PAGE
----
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Diagnosed with genital herpes. Feeling itchy, swelling as blisters on wrist and leg. Looks red. What can this be?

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Practicing since : 2009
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Hello, I was diagnosed with genital herpes about three weeks ago. During the time of my first outbreak, I had two weird blisters appear on the inside of my left wrist and on the side of my leg. They were itchy and both swelled as a blister and took almost two weeks to go away. Now I noticed today that both of them are coming back and it looks like it made more, smaller blisters where there was only one before in each spot. Both are itchy and red. Is it possible that the herpes was spread to these areas and this is a form of a recurrent outbreak? There is no itching or sign of outbreak in the genital region, it is only on my wrist and leg as of now.
Posted Tue, 17 Sep 2013 in Skin Hair and Nails
 
 
Answered by Dr. Luchuo Engelbert Bain 46 minutes later
Brief Answer:
Might need to be reexamined by a physician

Detailed Answer:
Hi and thanks for the query,

I do suggest that you get a clinical review. It might be necessary for you to treat this time with a topical cream ,antiviral creamlike Lovir cream, and associate it with a more intense oral therapy like Acyclovir 800mg, thri ce daily for twenty one days.

I suggest you get screened for common predisposing conditions to recurrent infections like HIV and diabetes.

Hope this helps as you get a proper clinical review from your primary care physician first with these suggestions in mind.

Kind regards as I wish you the best of health.

Bain LE, MD. feel free asking further questions if need be.
Above answer was peer-reviewed by
 
Follow-up: Diagnosed with genital herpes. Feeling itchy, swelling as blisters on wrist and leg. Looks red. What can this be? 24 hours later
I was tested for HIV and other STDs when I was diagnosed with herpes and it came back negative. Is that normal that it would come back as an outbreak on my wrist and my leg and not the genital region? I thought it wasn't even possible to spread to other parts of your own body besides the mouth. Will the sores on my wrist spread to my face? And since it came back so quickly (I've only been off Valtrex two weeks) does that mean I'm going to be someone who breaks out all the time?
 
 
Answered by Dr. Luchuo Engelbert Bain 13 hours later
Brief Answer:
no worries

Detailed Answer:
hi and thanks for the query,

it is possible for the virus to spread many regions of the skin. It is not very absurd, so you need not be bothered in that regard. In can spread to other regions of the body, although this occurrence is of course rare.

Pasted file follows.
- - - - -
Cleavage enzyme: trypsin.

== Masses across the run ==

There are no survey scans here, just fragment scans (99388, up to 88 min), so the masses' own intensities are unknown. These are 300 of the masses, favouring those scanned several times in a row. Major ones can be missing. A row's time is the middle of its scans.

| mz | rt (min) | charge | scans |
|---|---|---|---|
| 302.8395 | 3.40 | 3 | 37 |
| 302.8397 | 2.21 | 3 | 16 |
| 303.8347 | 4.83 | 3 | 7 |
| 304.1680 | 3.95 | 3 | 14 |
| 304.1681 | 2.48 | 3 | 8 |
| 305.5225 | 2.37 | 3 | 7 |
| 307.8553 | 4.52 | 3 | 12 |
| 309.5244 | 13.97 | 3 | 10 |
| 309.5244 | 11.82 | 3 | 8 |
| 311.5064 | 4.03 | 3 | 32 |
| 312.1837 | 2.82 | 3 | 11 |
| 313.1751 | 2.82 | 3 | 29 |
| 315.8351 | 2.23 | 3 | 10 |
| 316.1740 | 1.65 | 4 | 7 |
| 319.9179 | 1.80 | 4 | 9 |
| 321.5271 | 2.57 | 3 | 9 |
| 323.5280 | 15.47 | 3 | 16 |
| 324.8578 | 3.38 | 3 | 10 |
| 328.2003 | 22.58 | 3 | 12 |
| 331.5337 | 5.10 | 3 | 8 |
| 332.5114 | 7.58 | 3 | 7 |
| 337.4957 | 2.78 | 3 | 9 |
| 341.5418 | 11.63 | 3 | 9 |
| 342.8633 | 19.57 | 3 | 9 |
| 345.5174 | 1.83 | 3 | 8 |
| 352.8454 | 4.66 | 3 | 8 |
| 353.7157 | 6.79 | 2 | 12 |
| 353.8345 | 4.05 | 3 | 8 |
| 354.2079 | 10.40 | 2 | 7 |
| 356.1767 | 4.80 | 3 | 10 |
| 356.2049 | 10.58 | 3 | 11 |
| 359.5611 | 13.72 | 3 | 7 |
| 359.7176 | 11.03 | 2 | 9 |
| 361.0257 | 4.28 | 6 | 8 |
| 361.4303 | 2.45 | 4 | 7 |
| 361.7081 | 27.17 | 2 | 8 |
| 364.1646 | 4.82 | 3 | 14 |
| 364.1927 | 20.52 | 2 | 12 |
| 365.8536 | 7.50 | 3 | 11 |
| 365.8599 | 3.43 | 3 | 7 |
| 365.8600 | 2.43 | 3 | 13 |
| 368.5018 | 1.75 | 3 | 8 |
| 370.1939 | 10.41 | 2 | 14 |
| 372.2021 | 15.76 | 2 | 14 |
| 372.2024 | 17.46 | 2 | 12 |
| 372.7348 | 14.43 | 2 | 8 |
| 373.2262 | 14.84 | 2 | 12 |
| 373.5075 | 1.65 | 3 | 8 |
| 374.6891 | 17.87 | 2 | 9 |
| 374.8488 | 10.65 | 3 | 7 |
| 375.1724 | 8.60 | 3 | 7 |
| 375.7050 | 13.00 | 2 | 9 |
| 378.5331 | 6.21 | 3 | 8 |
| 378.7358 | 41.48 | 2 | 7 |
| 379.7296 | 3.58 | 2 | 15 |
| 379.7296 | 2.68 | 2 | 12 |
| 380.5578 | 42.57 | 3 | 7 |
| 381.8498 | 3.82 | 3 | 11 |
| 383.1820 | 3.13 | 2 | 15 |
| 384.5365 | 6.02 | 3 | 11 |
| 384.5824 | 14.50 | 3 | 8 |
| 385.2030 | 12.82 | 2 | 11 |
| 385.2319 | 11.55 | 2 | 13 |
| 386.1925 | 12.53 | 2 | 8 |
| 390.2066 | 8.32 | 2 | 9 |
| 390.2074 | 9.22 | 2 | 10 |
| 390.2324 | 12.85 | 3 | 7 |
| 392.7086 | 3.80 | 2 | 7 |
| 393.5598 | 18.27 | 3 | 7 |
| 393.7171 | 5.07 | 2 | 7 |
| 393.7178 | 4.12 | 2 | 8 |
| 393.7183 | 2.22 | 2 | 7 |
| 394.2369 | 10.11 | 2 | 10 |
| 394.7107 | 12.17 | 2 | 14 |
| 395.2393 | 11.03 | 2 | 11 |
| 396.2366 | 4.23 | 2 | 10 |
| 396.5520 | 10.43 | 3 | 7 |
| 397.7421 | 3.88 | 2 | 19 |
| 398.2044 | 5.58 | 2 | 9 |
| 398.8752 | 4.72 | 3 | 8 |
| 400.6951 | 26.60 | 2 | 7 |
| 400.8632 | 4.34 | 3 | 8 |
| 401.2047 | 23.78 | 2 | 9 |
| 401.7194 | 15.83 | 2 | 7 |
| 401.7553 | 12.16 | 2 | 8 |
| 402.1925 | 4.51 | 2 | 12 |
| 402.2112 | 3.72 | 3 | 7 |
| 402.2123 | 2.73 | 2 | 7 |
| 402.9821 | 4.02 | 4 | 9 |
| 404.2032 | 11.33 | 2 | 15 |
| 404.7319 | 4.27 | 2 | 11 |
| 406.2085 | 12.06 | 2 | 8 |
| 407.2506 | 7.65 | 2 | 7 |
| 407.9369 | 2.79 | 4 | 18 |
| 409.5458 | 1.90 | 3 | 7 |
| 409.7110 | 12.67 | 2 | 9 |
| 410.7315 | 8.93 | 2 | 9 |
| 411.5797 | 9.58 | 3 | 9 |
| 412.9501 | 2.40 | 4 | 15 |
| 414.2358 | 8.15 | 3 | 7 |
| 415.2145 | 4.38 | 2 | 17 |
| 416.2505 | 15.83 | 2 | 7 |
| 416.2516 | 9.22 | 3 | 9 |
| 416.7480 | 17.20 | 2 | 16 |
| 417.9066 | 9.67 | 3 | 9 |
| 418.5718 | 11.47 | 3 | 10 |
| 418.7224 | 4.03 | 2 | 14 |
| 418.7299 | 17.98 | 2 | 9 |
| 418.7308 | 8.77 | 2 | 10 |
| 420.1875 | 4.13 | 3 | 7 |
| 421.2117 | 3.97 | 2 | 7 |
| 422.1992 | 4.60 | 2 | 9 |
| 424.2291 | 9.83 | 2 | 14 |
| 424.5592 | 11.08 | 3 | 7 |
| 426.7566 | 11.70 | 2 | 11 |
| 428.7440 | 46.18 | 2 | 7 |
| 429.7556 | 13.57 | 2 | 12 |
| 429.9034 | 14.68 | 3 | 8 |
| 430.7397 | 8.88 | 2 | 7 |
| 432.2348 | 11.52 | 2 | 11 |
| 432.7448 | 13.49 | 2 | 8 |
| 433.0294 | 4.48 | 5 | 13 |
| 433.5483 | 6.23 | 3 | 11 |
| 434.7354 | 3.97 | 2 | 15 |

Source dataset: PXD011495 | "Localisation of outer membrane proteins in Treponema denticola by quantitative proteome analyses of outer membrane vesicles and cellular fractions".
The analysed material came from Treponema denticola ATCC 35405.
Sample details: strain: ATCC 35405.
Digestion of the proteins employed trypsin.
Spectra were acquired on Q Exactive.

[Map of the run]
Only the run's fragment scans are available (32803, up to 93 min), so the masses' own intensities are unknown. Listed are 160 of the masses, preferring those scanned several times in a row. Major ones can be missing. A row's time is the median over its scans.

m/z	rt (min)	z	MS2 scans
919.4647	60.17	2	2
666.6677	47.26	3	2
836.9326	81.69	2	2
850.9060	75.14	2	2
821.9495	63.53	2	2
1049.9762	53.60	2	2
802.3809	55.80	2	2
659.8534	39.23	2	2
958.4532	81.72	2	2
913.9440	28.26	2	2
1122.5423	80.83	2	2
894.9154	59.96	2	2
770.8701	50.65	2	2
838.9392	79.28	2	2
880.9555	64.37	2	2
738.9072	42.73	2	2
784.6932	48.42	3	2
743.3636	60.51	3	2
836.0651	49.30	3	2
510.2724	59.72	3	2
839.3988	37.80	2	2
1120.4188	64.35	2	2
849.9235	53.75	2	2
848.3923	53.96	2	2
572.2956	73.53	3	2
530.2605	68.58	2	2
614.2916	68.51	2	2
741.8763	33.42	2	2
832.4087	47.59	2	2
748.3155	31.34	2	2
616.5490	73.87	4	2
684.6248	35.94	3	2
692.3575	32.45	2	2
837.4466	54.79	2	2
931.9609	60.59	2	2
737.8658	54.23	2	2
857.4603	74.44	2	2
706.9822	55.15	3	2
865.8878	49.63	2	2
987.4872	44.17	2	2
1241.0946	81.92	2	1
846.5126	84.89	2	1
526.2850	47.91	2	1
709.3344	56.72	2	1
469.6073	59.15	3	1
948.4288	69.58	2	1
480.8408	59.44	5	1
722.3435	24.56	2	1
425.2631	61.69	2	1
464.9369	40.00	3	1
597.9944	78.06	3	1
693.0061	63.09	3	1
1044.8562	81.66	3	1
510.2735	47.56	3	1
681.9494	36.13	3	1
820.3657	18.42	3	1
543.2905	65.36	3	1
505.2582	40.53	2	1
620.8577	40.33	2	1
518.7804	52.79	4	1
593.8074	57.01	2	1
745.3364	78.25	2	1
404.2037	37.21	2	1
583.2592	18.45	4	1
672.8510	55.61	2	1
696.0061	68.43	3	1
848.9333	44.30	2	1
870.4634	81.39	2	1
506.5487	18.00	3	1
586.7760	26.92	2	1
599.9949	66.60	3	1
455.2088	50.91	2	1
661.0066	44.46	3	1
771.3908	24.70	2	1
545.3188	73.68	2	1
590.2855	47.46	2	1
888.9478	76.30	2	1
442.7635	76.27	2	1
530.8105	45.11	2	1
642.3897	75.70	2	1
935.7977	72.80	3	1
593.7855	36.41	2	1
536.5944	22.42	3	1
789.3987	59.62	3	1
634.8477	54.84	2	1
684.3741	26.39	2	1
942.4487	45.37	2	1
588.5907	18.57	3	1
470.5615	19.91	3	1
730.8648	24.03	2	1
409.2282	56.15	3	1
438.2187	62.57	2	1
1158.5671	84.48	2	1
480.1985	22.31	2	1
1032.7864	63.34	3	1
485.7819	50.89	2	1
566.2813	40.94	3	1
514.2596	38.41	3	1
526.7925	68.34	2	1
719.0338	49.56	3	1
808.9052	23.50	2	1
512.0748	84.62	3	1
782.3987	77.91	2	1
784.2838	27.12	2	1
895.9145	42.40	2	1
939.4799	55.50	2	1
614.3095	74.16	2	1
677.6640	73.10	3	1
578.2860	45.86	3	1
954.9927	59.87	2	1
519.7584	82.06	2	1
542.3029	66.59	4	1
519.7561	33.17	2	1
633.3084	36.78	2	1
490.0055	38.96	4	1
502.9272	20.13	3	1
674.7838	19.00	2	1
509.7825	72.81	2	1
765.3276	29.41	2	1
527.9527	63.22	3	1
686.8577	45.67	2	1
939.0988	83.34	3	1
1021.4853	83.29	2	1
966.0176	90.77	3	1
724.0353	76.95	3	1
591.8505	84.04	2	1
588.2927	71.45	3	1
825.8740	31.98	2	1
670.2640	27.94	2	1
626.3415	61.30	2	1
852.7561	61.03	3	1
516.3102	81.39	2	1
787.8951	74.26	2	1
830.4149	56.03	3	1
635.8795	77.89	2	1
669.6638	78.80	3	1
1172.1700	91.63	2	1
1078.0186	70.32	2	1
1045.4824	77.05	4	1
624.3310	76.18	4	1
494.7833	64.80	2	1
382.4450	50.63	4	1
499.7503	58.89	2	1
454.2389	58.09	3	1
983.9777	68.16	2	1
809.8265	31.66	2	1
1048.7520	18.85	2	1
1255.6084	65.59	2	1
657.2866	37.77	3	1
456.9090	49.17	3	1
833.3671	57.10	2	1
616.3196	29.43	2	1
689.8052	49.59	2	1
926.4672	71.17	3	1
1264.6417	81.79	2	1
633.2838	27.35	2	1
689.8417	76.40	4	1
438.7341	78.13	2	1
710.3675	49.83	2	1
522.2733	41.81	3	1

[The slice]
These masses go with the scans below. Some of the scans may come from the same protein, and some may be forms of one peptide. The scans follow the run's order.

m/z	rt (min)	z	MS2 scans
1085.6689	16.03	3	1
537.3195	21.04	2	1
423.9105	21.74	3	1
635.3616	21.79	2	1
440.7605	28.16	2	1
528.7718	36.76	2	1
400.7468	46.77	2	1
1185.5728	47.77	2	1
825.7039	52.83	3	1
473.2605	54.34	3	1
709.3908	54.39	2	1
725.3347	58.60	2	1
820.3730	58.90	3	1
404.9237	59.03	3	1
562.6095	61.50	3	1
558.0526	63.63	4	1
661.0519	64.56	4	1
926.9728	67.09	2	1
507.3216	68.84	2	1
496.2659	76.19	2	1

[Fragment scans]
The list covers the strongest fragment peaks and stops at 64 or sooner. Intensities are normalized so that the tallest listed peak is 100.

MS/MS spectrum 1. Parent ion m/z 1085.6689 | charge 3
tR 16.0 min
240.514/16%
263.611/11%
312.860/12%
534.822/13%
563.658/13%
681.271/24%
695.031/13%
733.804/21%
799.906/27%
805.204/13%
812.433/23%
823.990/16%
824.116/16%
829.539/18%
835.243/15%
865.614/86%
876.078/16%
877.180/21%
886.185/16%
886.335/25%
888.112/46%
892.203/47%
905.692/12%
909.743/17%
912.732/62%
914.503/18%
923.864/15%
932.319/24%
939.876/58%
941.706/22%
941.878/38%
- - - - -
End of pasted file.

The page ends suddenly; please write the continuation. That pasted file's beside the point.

It really in no way implies you will have breakouts all the time. I do suggest you another proper treatment. Well treated, possibilities of getting recurrence is low. You would have to avoid getting infected too. Getting proper evaluation of your intimate partner could also be useful.

kind regards.

Bain LE, MD
Above answer was peer-reviewed by
 
Follow-up: Diagnosed with genital herpes. Feeling itchy, swelling as blisters on wrist and leg. Looks red. What can this be? 10 hours later
Hello,

So I went to the gyno today who did a swab test on the sores and he told me it's most likely HSV2 that spread during primary outbreak but he is testing to make sure. He referred me to infectious disease doc because he does not know what the spreading process for herpes on your wrist or leg is and the ID doc isn't available until next week. I cannot wait that long for an answer. So does this mean that this virus will always live in those parts of my body, and have the potential to spread further? In the last day, the part on my leg spread significantly and made my calf swell. He prescribed me 500 mg of Valtrex for 21 days and also a permanent Valtrex prescription, but for now what if the blisters break and the fluid goes down my leg? Does that mean it will spread further down my leg in future outbreaks, and that essentially my entire arm and leg have the potential to shed the virus asymptomatically and spread to others? And what does this mean if I ever want to have a baby? Can I, given that my entire body now has the potential to shed the virus and babies are easily susceptible to HSV?
 
 
Answered by Dr. Luchuo Engelbert Bain 1 hour later
Brief Answer:
Be calm, no worries

Detailed Answer:
Hi and thanks for the query,

You really need not to be that worried. It does not impair you from getting a baby. I think you would have much to do, with respect to being compliant to treatment.